Teo González: Recent ExplorationsThe sixteen paintings by this Spanish-born, Brooklyn, New York-based artist vary in dimension, but each features a similar format: a square grid of cell-like structures with dots of paint in each. What sounds so simple in description, however, is astonishingly complex in reality. Untitled #290 is a large, dazzling arrangement, with dots of gold paint in white cells, while the much smaller Untitled #336 features more densely arranged black dots against a stunning red grid pattern. Beyond color, there is the random accident in each piece that catches the eye -- each cell in each grid, and each dot in each cell, is handpainted, so what appears to be a general uniformity is actually, on closer inspection, complete irregularity. González's work is far from mere op art redux; it's intimate, gently insistent and not at all interested in visual game playing. Through December 4 at William Shearburn Gallery, 4735 McPherson Avenue; 314-367-8020. Gallery hours 10 a.m.-5:30 p.m. Tue.-Sat.

An untitled grid from Shawn Michelle Smith's Hey, 
Little Man series, on display at the Sheldon Art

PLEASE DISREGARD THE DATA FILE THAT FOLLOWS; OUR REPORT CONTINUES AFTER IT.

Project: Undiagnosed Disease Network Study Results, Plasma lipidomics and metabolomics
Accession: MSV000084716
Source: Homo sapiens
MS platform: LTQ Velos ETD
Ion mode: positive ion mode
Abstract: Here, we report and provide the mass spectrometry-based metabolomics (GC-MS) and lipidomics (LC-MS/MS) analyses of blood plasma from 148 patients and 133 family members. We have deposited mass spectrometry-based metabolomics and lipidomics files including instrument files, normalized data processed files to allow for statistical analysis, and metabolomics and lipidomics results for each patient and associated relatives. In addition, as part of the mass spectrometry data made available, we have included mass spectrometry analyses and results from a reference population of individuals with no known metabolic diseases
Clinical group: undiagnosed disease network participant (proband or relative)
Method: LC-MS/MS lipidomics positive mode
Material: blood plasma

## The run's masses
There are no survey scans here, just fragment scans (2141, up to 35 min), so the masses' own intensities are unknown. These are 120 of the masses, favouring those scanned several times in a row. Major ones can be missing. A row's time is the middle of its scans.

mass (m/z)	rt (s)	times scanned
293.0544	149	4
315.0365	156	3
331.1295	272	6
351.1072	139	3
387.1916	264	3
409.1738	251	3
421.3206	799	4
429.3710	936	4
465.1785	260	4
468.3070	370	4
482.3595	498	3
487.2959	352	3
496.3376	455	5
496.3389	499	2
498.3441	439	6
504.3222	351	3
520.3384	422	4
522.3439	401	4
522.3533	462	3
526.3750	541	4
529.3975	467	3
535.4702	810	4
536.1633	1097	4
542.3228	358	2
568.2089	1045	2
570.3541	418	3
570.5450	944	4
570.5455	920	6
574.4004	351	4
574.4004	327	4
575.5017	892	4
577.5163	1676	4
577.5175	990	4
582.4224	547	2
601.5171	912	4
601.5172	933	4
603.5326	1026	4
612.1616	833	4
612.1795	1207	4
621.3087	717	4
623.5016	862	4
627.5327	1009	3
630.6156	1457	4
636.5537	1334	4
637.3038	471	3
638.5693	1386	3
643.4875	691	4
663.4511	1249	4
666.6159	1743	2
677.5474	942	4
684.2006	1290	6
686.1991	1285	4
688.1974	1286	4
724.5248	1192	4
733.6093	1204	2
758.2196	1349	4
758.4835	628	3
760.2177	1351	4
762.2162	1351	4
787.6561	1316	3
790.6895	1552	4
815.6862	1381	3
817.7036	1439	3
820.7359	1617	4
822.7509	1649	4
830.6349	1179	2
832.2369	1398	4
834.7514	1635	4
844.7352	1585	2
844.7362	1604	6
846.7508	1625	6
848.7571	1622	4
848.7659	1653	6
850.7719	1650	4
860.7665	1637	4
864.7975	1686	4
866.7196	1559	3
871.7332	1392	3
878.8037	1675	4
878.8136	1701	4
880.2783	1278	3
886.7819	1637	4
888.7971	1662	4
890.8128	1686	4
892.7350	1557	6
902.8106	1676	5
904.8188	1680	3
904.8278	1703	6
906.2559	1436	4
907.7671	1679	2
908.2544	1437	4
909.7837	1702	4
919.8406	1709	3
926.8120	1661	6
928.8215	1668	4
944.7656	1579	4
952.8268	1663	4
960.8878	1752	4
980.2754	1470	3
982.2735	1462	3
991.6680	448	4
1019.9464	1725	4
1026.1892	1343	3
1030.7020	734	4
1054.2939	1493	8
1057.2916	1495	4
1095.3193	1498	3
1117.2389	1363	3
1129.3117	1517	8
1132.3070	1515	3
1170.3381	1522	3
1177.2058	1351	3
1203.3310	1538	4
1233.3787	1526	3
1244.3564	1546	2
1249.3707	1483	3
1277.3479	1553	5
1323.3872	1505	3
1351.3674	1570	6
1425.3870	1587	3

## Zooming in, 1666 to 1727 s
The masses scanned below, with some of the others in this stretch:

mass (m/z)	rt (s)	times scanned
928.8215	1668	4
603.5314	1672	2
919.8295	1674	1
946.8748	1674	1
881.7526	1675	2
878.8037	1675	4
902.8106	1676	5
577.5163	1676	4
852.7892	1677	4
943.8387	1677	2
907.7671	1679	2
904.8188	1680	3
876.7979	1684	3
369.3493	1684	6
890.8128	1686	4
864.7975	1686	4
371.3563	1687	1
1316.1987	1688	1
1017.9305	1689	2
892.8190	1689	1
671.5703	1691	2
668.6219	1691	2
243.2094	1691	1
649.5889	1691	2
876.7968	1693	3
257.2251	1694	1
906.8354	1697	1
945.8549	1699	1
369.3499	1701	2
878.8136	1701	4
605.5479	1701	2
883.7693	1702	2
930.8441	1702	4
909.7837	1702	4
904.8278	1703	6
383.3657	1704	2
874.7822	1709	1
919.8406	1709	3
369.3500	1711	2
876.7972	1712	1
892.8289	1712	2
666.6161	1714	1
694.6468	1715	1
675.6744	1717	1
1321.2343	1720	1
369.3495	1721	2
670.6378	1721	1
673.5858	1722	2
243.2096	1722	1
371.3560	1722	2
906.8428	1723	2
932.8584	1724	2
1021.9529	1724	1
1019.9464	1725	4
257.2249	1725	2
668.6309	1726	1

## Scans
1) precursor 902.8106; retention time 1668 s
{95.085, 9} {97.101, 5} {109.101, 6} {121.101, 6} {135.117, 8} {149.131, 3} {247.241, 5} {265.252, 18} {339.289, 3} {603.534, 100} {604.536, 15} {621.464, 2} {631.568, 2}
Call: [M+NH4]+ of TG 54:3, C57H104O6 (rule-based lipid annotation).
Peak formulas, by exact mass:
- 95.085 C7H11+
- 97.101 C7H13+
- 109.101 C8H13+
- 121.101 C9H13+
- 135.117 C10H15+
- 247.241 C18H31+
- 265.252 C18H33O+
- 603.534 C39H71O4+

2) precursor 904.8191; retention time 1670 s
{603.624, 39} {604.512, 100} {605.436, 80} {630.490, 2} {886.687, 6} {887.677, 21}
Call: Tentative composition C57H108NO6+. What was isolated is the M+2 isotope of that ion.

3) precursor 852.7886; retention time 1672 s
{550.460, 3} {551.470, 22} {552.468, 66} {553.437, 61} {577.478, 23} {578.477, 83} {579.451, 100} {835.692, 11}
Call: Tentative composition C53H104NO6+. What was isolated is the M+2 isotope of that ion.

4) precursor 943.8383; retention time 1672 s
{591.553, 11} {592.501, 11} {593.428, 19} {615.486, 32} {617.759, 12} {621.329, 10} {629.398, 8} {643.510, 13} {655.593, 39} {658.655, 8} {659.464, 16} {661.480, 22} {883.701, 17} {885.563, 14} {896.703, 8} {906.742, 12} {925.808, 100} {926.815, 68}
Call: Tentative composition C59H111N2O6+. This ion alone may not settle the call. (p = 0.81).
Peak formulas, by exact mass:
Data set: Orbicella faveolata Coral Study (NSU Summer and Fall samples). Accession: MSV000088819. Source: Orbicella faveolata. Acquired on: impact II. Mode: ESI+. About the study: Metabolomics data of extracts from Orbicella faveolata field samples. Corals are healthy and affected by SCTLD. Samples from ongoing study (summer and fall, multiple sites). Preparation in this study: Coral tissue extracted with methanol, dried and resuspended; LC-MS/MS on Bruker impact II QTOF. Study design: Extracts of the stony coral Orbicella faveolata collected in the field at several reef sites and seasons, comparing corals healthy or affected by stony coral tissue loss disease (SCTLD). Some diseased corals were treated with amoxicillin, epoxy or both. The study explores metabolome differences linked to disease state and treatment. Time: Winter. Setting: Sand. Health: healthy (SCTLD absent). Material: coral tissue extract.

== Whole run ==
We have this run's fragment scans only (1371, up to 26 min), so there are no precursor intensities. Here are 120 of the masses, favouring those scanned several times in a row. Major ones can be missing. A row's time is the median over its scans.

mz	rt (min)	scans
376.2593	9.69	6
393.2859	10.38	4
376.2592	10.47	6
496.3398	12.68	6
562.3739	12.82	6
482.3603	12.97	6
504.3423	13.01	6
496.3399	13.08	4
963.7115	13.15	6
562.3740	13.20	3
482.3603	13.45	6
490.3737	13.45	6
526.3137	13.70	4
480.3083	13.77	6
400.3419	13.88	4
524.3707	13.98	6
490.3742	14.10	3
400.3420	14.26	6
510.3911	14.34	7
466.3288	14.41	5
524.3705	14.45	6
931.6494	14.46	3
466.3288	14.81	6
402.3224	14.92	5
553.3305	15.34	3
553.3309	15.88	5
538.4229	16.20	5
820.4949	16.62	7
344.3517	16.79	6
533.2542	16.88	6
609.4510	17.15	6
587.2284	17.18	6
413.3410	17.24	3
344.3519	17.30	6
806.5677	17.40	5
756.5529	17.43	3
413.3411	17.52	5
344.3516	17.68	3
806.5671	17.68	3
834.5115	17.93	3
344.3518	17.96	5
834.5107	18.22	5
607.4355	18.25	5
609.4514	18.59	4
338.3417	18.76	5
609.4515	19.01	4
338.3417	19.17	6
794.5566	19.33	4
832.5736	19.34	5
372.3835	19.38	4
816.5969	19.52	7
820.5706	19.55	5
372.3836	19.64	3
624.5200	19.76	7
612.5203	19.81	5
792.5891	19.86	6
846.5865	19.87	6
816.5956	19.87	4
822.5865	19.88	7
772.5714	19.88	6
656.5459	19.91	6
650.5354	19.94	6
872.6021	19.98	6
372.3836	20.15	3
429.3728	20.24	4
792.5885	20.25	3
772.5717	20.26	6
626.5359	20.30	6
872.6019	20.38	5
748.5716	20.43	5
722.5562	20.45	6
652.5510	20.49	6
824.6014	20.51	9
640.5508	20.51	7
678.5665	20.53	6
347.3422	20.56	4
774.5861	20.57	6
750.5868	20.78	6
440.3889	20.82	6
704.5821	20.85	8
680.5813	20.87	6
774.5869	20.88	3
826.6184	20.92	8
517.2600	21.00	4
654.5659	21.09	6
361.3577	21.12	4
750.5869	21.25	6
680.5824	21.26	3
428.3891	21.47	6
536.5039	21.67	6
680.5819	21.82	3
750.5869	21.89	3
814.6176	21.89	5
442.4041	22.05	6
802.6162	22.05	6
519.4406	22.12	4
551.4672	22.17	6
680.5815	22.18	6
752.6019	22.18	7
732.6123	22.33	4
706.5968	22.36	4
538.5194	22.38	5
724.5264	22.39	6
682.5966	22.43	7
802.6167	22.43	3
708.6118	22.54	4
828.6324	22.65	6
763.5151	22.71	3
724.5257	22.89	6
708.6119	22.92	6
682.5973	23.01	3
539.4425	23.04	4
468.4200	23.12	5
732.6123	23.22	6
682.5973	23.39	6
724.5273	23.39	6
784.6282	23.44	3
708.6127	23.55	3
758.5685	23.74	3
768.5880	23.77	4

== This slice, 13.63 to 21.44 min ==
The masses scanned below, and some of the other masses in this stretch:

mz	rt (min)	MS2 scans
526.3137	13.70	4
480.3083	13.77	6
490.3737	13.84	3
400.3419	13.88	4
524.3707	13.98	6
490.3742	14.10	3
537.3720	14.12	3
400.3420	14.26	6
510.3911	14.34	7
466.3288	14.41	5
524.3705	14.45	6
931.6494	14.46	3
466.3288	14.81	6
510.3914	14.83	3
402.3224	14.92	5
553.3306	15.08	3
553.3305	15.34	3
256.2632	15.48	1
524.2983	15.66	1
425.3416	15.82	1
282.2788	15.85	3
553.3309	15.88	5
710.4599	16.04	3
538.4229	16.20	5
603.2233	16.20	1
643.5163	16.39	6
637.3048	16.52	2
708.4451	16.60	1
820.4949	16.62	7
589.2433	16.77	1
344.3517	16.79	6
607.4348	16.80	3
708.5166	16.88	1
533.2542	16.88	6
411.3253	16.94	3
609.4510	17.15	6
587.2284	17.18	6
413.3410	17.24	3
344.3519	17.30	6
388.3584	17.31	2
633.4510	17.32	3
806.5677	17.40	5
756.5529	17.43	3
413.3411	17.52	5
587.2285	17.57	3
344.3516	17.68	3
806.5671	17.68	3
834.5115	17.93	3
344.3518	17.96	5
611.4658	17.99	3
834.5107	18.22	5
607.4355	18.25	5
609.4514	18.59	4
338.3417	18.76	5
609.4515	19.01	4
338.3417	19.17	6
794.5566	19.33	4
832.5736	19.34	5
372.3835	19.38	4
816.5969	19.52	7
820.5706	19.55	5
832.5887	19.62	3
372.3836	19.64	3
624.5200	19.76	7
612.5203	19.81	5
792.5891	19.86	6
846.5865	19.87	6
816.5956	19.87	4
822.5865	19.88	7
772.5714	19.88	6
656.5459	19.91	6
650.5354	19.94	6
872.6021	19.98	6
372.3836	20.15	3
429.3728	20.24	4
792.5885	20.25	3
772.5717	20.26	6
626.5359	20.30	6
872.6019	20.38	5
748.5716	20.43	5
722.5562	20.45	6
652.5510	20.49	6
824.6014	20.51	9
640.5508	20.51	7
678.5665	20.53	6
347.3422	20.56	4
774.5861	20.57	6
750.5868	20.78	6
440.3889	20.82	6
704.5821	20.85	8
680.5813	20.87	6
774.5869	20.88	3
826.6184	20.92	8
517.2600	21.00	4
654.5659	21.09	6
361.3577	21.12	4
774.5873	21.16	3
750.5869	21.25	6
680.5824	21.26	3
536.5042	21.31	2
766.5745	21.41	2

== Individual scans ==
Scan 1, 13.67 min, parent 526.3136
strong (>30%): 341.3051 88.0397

Gallery.
An untitled grid from Shawn Michelle Smith's Hey, Little Man series, on display at the Sheldon Art Gallery.
The Studio by Jesse Thomas, now at Art St. 
Louis
The Studio by Jesse Thomas, now at Art St. Louis
David Levi's Bio-Tree continues to flourish at 
Mad Art Gallery.
David Levi's Bio-Tree continues to flourish at Mad Art Gallery.

Hubblevision: New SculpturesNew York-based Jill Viney has produced some startling hybrid forms that seem to morph undersea creatures with structures for exploring outer space. Drifter 2 (1999), Vigil 3 and Vigil 4 (both 2004) appear to float in the gallery like manned satellites, but their fiberglass skins look fleshy and organic. Out on the gallery's lawn, a multicolored fiberglass Dwelling (2004) invites you to enter its uncanny, bejeweled interior. Whether these things belong to this world or another is not altogether clear, but it is a world of wonder -- dreamlike, a little creepy and totally enchanting. Through January 15, 2005, at Gallery 210, TeleCommunity Center, UM-St. Louis, 1 University Boulevard (at Natural Bridge Road), Normandy; 314-516-5976. Gallery hours 11 a.m.-5 p.m. Tue.-Sat.